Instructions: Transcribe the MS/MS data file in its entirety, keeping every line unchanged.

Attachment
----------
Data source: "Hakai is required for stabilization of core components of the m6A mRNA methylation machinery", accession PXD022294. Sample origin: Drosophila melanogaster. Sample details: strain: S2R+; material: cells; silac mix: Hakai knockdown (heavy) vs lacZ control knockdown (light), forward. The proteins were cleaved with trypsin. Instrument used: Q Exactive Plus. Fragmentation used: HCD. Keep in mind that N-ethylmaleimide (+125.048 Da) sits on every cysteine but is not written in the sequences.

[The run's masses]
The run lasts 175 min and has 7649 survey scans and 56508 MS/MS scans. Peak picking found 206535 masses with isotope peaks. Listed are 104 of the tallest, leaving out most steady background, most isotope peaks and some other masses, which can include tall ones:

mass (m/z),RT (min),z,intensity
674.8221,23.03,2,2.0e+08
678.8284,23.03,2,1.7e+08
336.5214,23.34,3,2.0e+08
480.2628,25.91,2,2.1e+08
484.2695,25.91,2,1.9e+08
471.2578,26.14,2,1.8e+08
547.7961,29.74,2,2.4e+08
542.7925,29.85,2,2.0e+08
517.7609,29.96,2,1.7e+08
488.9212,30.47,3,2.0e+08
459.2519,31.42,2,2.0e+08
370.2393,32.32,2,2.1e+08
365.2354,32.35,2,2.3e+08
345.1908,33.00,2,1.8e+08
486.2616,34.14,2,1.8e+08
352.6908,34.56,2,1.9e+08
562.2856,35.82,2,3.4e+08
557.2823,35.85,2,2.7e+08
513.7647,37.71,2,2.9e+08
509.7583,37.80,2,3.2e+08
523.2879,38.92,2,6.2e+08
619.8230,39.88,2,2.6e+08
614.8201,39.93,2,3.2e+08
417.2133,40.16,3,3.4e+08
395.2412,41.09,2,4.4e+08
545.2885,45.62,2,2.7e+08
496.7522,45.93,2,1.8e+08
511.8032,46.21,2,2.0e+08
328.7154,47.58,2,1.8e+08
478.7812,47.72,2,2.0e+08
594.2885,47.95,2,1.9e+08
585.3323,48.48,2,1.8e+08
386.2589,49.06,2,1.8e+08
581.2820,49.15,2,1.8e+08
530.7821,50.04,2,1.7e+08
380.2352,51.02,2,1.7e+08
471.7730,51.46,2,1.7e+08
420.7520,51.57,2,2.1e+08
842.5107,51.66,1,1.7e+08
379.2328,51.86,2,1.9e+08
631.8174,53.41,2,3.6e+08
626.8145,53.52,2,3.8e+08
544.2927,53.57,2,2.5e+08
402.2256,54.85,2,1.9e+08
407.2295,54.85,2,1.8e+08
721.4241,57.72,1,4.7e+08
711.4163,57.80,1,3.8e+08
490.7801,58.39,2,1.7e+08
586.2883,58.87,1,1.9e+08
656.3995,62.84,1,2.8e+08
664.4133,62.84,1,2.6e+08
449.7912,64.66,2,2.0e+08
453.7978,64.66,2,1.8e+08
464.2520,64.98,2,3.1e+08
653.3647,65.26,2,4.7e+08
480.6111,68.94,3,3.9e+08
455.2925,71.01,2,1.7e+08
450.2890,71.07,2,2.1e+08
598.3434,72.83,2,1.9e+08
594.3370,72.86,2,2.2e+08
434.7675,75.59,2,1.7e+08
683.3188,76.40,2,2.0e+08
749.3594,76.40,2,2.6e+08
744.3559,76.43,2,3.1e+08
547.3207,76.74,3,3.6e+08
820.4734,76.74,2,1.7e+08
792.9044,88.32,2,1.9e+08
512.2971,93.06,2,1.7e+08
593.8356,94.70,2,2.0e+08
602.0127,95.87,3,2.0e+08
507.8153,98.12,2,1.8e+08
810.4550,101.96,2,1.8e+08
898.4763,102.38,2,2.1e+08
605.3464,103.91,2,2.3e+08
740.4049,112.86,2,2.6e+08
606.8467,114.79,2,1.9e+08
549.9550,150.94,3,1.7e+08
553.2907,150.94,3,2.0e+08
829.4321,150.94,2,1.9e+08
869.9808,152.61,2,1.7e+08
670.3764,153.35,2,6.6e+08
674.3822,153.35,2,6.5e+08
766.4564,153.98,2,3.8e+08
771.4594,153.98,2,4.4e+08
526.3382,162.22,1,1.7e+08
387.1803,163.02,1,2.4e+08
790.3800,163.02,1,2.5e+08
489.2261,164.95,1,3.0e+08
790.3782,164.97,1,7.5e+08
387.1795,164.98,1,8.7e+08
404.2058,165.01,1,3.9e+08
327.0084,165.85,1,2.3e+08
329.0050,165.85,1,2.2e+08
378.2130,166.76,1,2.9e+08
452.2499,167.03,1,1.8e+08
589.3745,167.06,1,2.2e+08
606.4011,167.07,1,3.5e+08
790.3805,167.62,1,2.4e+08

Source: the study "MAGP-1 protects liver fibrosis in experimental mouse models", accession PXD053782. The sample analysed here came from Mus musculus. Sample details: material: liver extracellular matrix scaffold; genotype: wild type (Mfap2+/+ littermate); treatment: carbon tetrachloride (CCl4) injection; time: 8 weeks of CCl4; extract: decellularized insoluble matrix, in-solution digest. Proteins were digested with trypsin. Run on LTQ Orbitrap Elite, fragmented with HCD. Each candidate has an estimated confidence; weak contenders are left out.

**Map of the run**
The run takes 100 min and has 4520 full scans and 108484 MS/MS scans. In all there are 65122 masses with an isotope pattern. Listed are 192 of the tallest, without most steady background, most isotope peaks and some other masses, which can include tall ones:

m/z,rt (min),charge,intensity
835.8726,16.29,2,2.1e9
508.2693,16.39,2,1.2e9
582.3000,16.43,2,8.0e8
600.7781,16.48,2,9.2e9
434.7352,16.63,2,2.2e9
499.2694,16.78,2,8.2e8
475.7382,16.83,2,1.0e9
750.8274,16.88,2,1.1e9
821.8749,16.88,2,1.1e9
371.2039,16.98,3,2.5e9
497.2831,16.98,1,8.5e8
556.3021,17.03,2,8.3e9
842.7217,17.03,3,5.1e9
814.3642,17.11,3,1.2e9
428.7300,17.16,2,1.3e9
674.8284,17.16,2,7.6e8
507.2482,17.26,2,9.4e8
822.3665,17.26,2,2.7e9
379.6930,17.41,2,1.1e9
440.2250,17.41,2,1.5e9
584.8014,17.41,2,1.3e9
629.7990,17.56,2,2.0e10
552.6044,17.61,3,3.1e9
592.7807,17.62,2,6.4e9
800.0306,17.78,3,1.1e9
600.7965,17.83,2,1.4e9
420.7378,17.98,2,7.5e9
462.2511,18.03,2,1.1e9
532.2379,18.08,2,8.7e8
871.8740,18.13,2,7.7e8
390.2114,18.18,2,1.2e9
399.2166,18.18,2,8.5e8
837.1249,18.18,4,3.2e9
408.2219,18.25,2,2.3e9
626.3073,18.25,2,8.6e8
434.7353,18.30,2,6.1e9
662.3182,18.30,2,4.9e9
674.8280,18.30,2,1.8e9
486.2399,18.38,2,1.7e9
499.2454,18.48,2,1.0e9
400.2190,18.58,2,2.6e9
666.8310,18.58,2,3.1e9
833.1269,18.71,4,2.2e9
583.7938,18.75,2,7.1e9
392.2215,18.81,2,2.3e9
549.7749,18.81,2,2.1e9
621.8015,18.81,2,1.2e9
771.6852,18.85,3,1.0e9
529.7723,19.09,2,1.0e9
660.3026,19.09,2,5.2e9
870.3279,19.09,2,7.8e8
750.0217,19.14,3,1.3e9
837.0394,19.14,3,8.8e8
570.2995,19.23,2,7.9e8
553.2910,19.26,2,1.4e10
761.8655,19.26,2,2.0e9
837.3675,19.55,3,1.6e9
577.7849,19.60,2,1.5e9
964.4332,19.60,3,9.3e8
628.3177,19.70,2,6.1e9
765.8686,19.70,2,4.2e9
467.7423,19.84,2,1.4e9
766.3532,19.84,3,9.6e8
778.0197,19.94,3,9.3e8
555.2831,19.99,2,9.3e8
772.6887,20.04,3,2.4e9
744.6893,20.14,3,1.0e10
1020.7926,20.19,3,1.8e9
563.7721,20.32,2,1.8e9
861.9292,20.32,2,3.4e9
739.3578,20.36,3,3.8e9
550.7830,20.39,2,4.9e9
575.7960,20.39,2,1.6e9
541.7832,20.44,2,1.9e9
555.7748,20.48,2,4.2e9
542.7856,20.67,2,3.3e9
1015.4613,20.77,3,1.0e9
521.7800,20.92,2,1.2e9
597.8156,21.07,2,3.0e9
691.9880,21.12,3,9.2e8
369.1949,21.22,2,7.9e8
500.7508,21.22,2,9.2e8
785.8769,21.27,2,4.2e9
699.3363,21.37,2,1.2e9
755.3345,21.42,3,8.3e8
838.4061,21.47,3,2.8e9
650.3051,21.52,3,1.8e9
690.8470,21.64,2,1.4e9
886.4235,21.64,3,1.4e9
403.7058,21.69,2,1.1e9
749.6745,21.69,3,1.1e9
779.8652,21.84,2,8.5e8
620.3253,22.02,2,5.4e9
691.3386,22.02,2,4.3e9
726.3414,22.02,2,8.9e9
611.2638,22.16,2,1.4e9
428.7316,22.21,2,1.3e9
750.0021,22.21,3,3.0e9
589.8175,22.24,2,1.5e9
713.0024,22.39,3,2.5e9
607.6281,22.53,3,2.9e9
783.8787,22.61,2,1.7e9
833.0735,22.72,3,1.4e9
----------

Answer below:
Data source: "Hakai is required for stabilization of core components of the m6A mRNA methylation machinery", accession PXD022294. Sample origin: Drosophila melanogaster. Sample details: strain: S2R+; material: cells; silac mix: Hakai knockdown (heavy) vs lacZ control knockdown (light), forward. The proteins were cleaved with trypsin. Instrument used: Q Exactive Plus. Fragmentation used: HCD. Keep in mind that N-ethylmaleimide (+125.048 Da) sits on every cysteine but is not written in the sequences.

[The run's masses]
The run lasts 175 min and has 7649 survey scans and 56508 MS/MS scans. Peak picking found 206535 masses with isotope peaks. Listed are 104 of the tallest, leaving out most steady background, most isotope peaks and some other masses, which can include tall ones:

mass (m/z),RT (min),z,intensity
674.8221,23.03,2,2.0e+08
678.8284,23.03,2,1.7e+08
336.5214,23.34,3,2.0e+08
480.2628,25.91,2,2.1e+08
484.2695,25.91,2,1.9e+08
471.2578,26.14,2,1.8e+08
547.7961,29.74,2,2.4e+08
542.7925,29.85,2,2.0e+08
517.7609,29.96,2,1.7e+08
488.9212,30.47,3,2.0e+08
459.2519,31.42,2,2.0e+08
370.2393,32.32,2,2.1e+08
365.2354,32.35,2,2.3e+08
345.1908,33.00,2,1.8e+08
486.2616,34.14,2,1.8e+08
352.6908,34.56,2,1.9e+08
562.2856,35.82,2,3.4e+08
557.2823,35.85,2,2.7e+08
513.7647,37.71,2,2.9e+08
509.7583,37.80,2,3.2e+08
523.2879,38.92,2,6.2e+08
619.8230,39.88,2,2.6e+08
614.8201,39.93,2,3.2e+08
417.2133,40.16,3,3.4e+08
395.2412,41.09,2,4.4e+08
545.2885,45.62,2,2.7e+08
496.7522,45.93,2,1.8e+08
511.8032,46.21,2,2.0e+08
328.7154,47.58,2,1.8e+08
478.7812,47.72,2,2.0e+08
594.2885,47.95,2,1.9e+08
585.3323,48.48,2,1.8e+08
386.2589,49.06,2,1.8e+08
581.2820,49.15,2,1.8e+08
530.7821,50.04,2,1.7e+08
380.2352,51.02,2,1.7e+08
471.7730,51.46,2,1.7e+08
420.7520,51.57,2,2.1e+08
842.5107,51.66,1,1.7e+08
379.2328,51.86,2,1.9e+08
631.8174,53.41,2,3.6e+08
626.8145,53.52,2,3.8e+08
544.2927,53.57,2,2.5e+08
402.2256,54.85,2,1.9e+08
407.2295,54.85,2,1.8e+08
721.4241,57.72,1,4.7e+08
711.4163,57.80,1,3.8e+08
490.7801,58.39,2,1.7e+08
586.2883,58.87,1,1.9e+08
656.3995,62.84,1,2.8e+08
664.4133,62.84,1,2.6e+08
449.7912,64.66,2,2.0e+08
453.7978,64.66,2,1.8e+08
464.2520,64.98,2,3.1e+08
653.3647,65.26,2,4.7e+08
480.6111,68.94,3,3.9e+08
455.2925,71.01,2,1.7e+08
450.2890,71.07,2,2.1e+08
598.3434,72.83,2,1.9e+08
594.3370,72.86,2,2.2e+08
434.7675,75.59,2,1.7e+08
683.3188,76.40,2,2.0e+08
749.3594,76.40,2,2.6e+08
744.3559,76.43,2,3.1e+08
547.3207,76.74,3,3.6e+08
820.4734,76.74,2,1.7e+08
792.9044,88.32,2,1.9e+08
512.2971,93.06,2,1.7e+08
593.8356,94.70,2,2.0e+08
602.0127,95.87,3,2.0e+08
507.8153,98.12,2,1.8e+08
810.4550,101.96,2,1.8e+08
898.4763,102.38,2,2.1e+08
605.3464,103.91,2,2.3e+08
740.4049,112.86,2,2.6e+08
606.8467,114.79,2,1.9e+08
549.9550,150.94,3,1.7e+08
553.2907,150.94,3,2.0e+08
829.4321,150.94,2,1.9e+08
869.9808,152.61,2,1.7e+08
670.3764,153.35,2,6.6e+08
674.3822,153.35,2,6.5e+08
766.4564,153.98,2,3.8e+08
771.4594,153.98,2,4.4e+08
526.3382,162.22,1,1.7e+08
387.1803,163.02,1,2.4e+08
790.3800,163.02,1,2.5e+08
489.2261,164.95,1,3.0e+08
790.3782,164.97,1,7.5e+08
387.1795,164.98,1,8.7e+08
404.2058,165.01,1,3.9e+08
327.0084,165.85,1,2.3e+08
329.0050,165.85,1,2.2e+08
378.2130,166.76,1,2.9e+08
452.2499,167.03,1,1.8e+08
589.3745,167.06,1,2.2e+08
606.4011,167.07,1,3.5e+08
790.3805,167.62,1,2.4e+08

Source: the study "MAGP-1 protects liver fibrosis in experimental mouse models", accession PXD053782. The sample analysed here came from Mus musculus. Sample details: material: liver extracellular matrix scaffold; genotype: wild type (Mfap2+/+ littermate); treatment: carbon tetrachloride (CCl4) injection; time: 8 weeks of CCl4; extract: decellularized insoluble matrix, in-solution digest. Proteins were digested with trypsin. Run on LTQ Orbitrap Elite, fragmented with HCD. Each candidate has an estimated confidence; weak contenders are left out.

**Map of the run**
The run takes 100 min and has 4520 full scans and 108484 MS/MS scans. In all there are 65122 masses with an isotope pattern. Listed are 192 of the tallest, without most steady background, most isotope peaks and some other masses, which can include tall ones:

m/z,rt (min),charge,intensity
835.8726,16.29,2,2.1e9
508.2693,16.39,2,1.2e9
582.3000,16.43,2,8.0e8
600.7781,16.48,2,9.2e9
434.7352,16.63,2,2.2e9
499.2694,16.78,2,8.2e8
475.7382,16.83,2,1.0e9
750.8274,16.88,2,1.1e9
821.8749,16.88,2,1.1e9
371.2039,16.98,3,2.5e9
497.2831,16.98,1,8.5e8
556.3021,17.03,2,8.3e9
842.7217,17.03,3,5.1e9
814.3642,17.11,3,1.2e9
428.7300,17.16,2,1.3e9
674.8284,17.16,2,7.6e8
507.2482,17.26,2,9.4e8
822.3665,17.26,2,2.7e9
379.6930,17.41,2,1.1e9
440.2250,17.41,2,1.5e9
584.8014,17.41,2,1.3e9
629.7990,17.56,2,2.0e10
552.6044,17.61,3,3.1e9
592.7807,17.62,2,6.4e9
800.0306,17.78,3,1.1e9
600.7965,17.83,2,1.4e9
420.7378,17.98,2,7.5e9
462.2511,18.03,2,1.1e9
532.2379,18.08,2,8.7e8
871.8740,18.13,2,7.7e8
390.2114,18.18,2,1.2e9
399.2166,18.18,2,8.5e8
837.1249,18.18,4,3.2e9
408.2219,18.25,2,2.3e9
626.3073,18.25,2,8.6e8
434.7353,18.30,2,6.1e9
662.3182,18.30,2,4.9e9
674.8280,18.30,2,1.8e9
486.2399,18.38,2,1.7e9
499.2454,18.48,2,1.0e9
400.2190,18.58,2,2.6e9
666.8310,18.58,2,3.1e9
833.1269,18.71,4,2.2e9
583.7938,18.75,2,7.1e9
392.2215,18.81,2,2.3e9
549.7749,18.81,2,2.1e9
621.8015,18.81,2,1.2e9
771.6852,18.85,3,1.0e9
529.7723,19.09,2,1.0e9
660.3026,19.09,2,5.2e9
870.3279,19.09,2,7.8e8
750.0217,19.14,3,1.3e9
837.0394,19.14,3,8.8e8
570.2995,19.23,2,7.9e8
553.2910,19.26,2,1.4e10
761.8655,19.26,2,2.0e9
837.3675,19.55,3,1.6e9
577.7849,19.60,2,1.5e9
964.4332,19.60,3,9.3e8
628.3177,19.70,2,6.1e9
765.8686,19.70,2,4.2e9
467.7423,19.84,2,1.4e9
766.3532,19.84,3,9.6e8
778.0197,19.94,3,9.3e8
555.2831,19.99,2,9.3e8
772.6887,20.04,3,2.4e9
744.6893,20.14,3,1.0e10
1020.7926,20.19,3,1.8e9
563.7721,20.32,2,1.8e9
861.9292,20.32,2,3.4e9
739.3578,20.36,3,3.8e9
550.7830,20.39,2,4.9e9
575.7960,20.39,2,1.6e9
541.7832,20.44,2,1.9e9
555.7748,20.48,2,4.2e9
542.7856,20.67,2,3.3e9
1015.4613,20.77,3,1.0e9
521.7800,20.92,2,1.2e9
597.8156,21.07,2,3.0e9
691.9880,21.12,3,9.2e8
369.1949,21.22,2,7.9e8
500.7508,21.22,2,9.2e8
785.8769,21.27,2,4.2e9
699.3363,21.37,2,1.2e9
755.3345,21.42,3,8.3e8
838.4061,21.47,3,2.8e9
650.3051,21.52,3,1.8e9
690.8470,21.64,2,1.4e9
886.4235,21.64,3,1.4e9
403.7058,21.69,2,1.1e9
749.6745,21.69,3,1.1e9
779.8652,21.84,2,8.5e8
620.3253,22.02,2,5.4e9
691.3386,22.02,2,4.3e9
726.3414,22.02,2,8.9e9
611.2638,22.16,2,1.4e9
428.7316,22.21,2,1.3e9
750.0021,22.21,3,3.0e9
589.8175,22.24,2,1.5e9
713.0024,22.39,3,2.5e9
607.6281,22.53,3,2.9e9
783.8787,22.61,2,1.7e9
833.0735,22.72,3,1.4e9